Secondly, Richard Lochhead helpfully clarified that the Government will support the Labour Party’s motion, which means that it will be agreed to. That means that, as Iain Gray said, there is an onus on the Government—Richard Lochhead can do this when he winds up the debate—to say when it will produce its plan. If it cannot give a timetable today, I suspect that Parliament and, more to the point, student bodies would be very grateful if it could set that out at some stage in the coming weeks so that students and parents can understand whether a new arrangement will be in place for the start of the new academic year in August and September.
I have a number of observations to make about the balance between bursaries and loans, which other speakers have highlighted. For me, it is at the core of the issue. The poorest students continue to take on the highest loans in Scotland, at £5,780 per year for the lowest household income bracket, compared with £4,940 for the highest. For a student doing a standard four-year Scottish degree, the total would be £23,120 of debt.
Bursaries spending was £105 million in 2008-09. It is now £76.3 million, which represents a decrease of 27 per cent. The consequences of that are very clear. The value of loans was £187 million in 2008-09. It is now £528 million, which represents an increase of 183 per cent. The average student took out £2,420 in 2008-09; the figure is now £5,290. It is reasonable to ask the Government, as the purpose of the review set out, to reflect on why that balance has changed. Also, when the word “support” is used, it would be more accurate to say that “loans” or, rather, “debts” have greatly increased for Scottish students over the past 12 years. That is according to the Government’s figures. They are not figures that any others of us have come up with; we are talking about the Government’s own figures.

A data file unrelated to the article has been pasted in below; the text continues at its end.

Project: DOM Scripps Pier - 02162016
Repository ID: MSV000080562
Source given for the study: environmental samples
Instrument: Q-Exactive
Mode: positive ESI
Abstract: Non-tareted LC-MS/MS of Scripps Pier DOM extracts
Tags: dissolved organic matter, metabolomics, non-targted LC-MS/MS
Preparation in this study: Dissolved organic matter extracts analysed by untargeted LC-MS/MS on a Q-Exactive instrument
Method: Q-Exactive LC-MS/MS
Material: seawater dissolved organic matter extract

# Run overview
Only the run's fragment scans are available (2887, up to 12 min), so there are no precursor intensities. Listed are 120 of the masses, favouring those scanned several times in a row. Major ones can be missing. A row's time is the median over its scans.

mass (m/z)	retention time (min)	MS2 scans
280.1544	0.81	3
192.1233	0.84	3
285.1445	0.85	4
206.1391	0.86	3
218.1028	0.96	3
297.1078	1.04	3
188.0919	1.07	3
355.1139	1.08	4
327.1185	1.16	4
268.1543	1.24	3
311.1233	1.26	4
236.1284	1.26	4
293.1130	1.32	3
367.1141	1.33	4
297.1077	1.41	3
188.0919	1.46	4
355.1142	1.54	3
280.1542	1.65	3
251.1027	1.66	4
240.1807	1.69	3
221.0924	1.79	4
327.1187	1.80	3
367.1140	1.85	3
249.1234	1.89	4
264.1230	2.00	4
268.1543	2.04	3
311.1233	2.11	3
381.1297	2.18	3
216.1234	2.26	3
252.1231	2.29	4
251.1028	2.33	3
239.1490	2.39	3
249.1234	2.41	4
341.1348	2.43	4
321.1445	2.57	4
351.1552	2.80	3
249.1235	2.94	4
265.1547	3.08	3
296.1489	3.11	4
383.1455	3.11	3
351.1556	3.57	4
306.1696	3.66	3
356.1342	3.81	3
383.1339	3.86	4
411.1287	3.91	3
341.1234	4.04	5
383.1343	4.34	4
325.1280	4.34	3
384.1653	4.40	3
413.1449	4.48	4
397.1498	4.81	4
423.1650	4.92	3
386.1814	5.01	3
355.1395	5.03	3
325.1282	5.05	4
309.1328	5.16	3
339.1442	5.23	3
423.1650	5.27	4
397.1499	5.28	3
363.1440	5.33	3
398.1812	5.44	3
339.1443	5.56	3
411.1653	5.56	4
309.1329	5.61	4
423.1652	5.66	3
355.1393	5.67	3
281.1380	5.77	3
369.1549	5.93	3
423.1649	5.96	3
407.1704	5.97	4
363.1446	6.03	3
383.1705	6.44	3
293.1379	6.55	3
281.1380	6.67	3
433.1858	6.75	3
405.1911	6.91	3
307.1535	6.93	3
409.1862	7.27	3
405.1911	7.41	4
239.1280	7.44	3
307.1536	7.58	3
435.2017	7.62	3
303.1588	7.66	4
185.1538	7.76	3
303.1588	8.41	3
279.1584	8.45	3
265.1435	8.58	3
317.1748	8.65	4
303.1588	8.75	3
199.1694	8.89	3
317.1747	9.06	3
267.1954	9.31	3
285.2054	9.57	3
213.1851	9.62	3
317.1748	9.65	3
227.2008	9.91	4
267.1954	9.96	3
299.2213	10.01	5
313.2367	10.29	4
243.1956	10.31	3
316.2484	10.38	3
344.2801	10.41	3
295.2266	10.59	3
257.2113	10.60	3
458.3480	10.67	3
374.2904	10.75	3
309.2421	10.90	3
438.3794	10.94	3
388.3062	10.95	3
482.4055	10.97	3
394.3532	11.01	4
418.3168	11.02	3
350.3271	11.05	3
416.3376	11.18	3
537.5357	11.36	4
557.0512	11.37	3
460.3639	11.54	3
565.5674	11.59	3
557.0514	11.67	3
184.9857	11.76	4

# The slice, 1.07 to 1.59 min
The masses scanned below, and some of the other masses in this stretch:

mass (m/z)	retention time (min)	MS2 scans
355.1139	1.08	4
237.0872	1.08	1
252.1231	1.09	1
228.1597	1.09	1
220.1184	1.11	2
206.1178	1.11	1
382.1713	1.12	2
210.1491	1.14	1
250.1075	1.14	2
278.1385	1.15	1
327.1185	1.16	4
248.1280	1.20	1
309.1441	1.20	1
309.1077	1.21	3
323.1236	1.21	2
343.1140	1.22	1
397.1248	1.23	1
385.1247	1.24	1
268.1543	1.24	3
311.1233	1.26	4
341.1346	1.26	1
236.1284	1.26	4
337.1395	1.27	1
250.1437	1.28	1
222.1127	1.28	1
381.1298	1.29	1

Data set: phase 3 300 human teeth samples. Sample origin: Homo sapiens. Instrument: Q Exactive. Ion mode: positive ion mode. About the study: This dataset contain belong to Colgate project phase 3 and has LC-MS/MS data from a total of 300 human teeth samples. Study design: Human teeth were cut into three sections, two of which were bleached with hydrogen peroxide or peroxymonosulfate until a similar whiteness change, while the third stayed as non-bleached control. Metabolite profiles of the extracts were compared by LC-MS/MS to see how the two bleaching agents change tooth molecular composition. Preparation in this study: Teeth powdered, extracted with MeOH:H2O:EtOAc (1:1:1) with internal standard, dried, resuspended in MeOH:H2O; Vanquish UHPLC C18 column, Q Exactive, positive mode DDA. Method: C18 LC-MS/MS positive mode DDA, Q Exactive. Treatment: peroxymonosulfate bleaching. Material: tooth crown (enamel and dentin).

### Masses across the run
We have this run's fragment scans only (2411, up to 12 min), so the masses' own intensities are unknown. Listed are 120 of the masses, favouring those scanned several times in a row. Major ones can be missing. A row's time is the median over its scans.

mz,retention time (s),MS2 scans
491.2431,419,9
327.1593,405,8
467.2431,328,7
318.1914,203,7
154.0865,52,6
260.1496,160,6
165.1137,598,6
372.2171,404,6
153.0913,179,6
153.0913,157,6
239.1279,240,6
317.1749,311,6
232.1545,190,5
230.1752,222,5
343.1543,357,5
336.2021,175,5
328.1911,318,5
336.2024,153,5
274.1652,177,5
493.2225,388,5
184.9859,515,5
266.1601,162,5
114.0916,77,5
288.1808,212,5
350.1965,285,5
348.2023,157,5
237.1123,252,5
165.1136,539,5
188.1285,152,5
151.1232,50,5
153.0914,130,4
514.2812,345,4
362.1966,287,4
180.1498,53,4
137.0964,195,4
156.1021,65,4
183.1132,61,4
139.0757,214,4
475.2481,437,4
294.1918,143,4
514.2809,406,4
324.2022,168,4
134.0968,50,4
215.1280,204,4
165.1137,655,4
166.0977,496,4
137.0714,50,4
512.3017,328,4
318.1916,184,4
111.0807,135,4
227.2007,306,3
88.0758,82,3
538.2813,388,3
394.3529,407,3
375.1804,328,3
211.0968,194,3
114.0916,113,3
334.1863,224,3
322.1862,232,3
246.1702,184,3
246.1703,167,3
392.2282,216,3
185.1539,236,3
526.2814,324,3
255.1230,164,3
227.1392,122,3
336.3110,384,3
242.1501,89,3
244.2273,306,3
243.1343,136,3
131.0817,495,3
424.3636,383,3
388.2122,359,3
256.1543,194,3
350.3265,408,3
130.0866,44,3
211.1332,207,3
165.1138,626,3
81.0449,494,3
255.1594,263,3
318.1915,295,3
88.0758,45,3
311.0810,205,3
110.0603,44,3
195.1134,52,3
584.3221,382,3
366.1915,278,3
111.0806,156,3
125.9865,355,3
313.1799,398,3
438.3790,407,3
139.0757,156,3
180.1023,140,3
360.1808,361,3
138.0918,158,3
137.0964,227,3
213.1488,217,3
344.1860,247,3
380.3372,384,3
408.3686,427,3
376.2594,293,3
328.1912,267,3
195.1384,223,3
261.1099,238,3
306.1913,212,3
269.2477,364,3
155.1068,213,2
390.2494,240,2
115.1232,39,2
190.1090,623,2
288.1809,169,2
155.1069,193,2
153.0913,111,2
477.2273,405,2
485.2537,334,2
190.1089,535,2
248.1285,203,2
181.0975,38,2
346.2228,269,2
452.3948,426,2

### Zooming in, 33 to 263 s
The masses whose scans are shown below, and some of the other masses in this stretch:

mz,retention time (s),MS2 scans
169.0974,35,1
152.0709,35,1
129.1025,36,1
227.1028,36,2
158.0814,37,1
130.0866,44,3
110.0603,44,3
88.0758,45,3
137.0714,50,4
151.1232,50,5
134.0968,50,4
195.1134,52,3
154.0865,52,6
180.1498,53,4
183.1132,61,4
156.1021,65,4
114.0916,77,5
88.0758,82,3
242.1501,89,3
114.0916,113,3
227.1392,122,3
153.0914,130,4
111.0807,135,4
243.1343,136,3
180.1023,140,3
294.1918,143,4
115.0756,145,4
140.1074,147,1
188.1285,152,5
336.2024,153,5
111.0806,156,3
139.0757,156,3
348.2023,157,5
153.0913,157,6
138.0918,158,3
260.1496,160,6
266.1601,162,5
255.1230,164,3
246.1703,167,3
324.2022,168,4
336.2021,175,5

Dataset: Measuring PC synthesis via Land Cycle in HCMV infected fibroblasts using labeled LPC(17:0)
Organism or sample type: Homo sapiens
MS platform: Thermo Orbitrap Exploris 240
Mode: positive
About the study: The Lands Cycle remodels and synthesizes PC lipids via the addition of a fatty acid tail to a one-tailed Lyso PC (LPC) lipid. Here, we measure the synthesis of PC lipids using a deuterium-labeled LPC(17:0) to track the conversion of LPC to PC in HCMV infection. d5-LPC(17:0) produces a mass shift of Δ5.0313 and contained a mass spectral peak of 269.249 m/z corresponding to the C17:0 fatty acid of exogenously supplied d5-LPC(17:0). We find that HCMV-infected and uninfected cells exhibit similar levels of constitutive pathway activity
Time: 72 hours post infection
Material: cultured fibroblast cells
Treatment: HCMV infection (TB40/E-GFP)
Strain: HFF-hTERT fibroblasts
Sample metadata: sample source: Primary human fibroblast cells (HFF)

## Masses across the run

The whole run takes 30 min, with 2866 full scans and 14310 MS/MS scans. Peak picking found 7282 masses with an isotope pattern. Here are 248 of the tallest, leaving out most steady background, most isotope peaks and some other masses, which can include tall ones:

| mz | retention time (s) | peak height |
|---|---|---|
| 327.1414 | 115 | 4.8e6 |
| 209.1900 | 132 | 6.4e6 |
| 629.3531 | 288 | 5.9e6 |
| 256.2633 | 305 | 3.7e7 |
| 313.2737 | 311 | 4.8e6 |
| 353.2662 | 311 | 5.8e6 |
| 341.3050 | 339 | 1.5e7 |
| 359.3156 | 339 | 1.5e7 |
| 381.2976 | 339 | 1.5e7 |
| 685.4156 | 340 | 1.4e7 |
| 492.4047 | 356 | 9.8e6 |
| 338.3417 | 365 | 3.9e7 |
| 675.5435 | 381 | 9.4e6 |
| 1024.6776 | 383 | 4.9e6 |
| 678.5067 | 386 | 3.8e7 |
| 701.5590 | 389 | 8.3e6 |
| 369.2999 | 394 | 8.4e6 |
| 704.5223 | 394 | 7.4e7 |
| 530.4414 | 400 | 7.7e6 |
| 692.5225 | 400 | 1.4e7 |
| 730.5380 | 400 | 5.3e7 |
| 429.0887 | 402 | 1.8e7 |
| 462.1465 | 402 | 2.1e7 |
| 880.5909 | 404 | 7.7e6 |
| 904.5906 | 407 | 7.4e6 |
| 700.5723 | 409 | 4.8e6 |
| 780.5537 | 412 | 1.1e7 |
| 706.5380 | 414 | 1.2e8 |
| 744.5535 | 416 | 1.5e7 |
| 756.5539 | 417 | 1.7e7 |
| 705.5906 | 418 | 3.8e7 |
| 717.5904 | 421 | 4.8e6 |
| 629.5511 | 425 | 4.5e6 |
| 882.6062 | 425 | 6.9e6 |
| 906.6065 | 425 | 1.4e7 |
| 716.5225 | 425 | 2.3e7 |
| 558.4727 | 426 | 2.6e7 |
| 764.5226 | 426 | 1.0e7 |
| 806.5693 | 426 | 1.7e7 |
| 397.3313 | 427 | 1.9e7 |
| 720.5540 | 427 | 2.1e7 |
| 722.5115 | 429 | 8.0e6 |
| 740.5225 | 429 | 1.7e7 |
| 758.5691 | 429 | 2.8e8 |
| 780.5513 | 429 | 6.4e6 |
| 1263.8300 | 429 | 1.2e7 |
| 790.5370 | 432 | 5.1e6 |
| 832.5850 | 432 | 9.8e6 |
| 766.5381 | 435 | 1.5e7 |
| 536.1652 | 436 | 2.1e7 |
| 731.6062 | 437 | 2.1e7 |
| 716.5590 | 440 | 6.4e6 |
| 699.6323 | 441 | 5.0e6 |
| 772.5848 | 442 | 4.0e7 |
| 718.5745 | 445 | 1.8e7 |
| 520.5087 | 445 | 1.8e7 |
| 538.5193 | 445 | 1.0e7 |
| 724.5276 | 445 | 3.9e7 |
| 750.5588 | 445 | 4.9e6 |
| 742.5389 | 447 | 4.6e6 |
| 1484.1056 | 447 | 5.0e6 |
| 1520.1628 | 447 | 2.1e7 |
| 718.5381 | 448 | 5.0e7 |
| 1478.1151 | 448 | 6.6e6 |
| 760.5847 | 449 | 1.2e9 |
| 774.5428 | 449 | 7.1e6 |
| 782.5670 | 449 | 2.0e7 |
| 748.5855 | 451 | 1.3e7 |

The report of the independent review is an important contribution, not least because, as Iain Gray and Liz Smith rightly said, it addresses the distinction between higher education and vocational educational and training and the need to find a better way to deal with that. We have talked for many a year about parity of esteem. Here is a review that actually provides some concrete examples of how to deal with that.
This is about the Government finding a constructive way to tackle the increase in student borrowing and recognising the part of recommendation 19 by the commission on widening access that says that there is a need to look at
“the balance between loan and bursary impacts upon access, retention and choice of institution.”
The Government has not addressed that yet, and the review did not address it, either.
I hope that those matters will be taken forward. When Richard Lochhead winds up this short debate on behalf of the Government, he will have a chance to tackle all those issues and to set out exactly when the Government will produce its plan.
It is a matter of regret that students in further and higher education have been let down by the SNP with the lack of financial support being provided while they are at college or university. Free tuition is one part of the equation, but living costs are the other. Despite pledges by the SNP to scrap student debt completely in 2007, the debt is skyrocketing. Student debt is up by 169 per cent. The day-to-day cost of living and the lack of financial support from the Government are seeing the poorest students being forced to take on multiple low-wage part-time jobs, which has a negative impact on their grades and their wellbeing.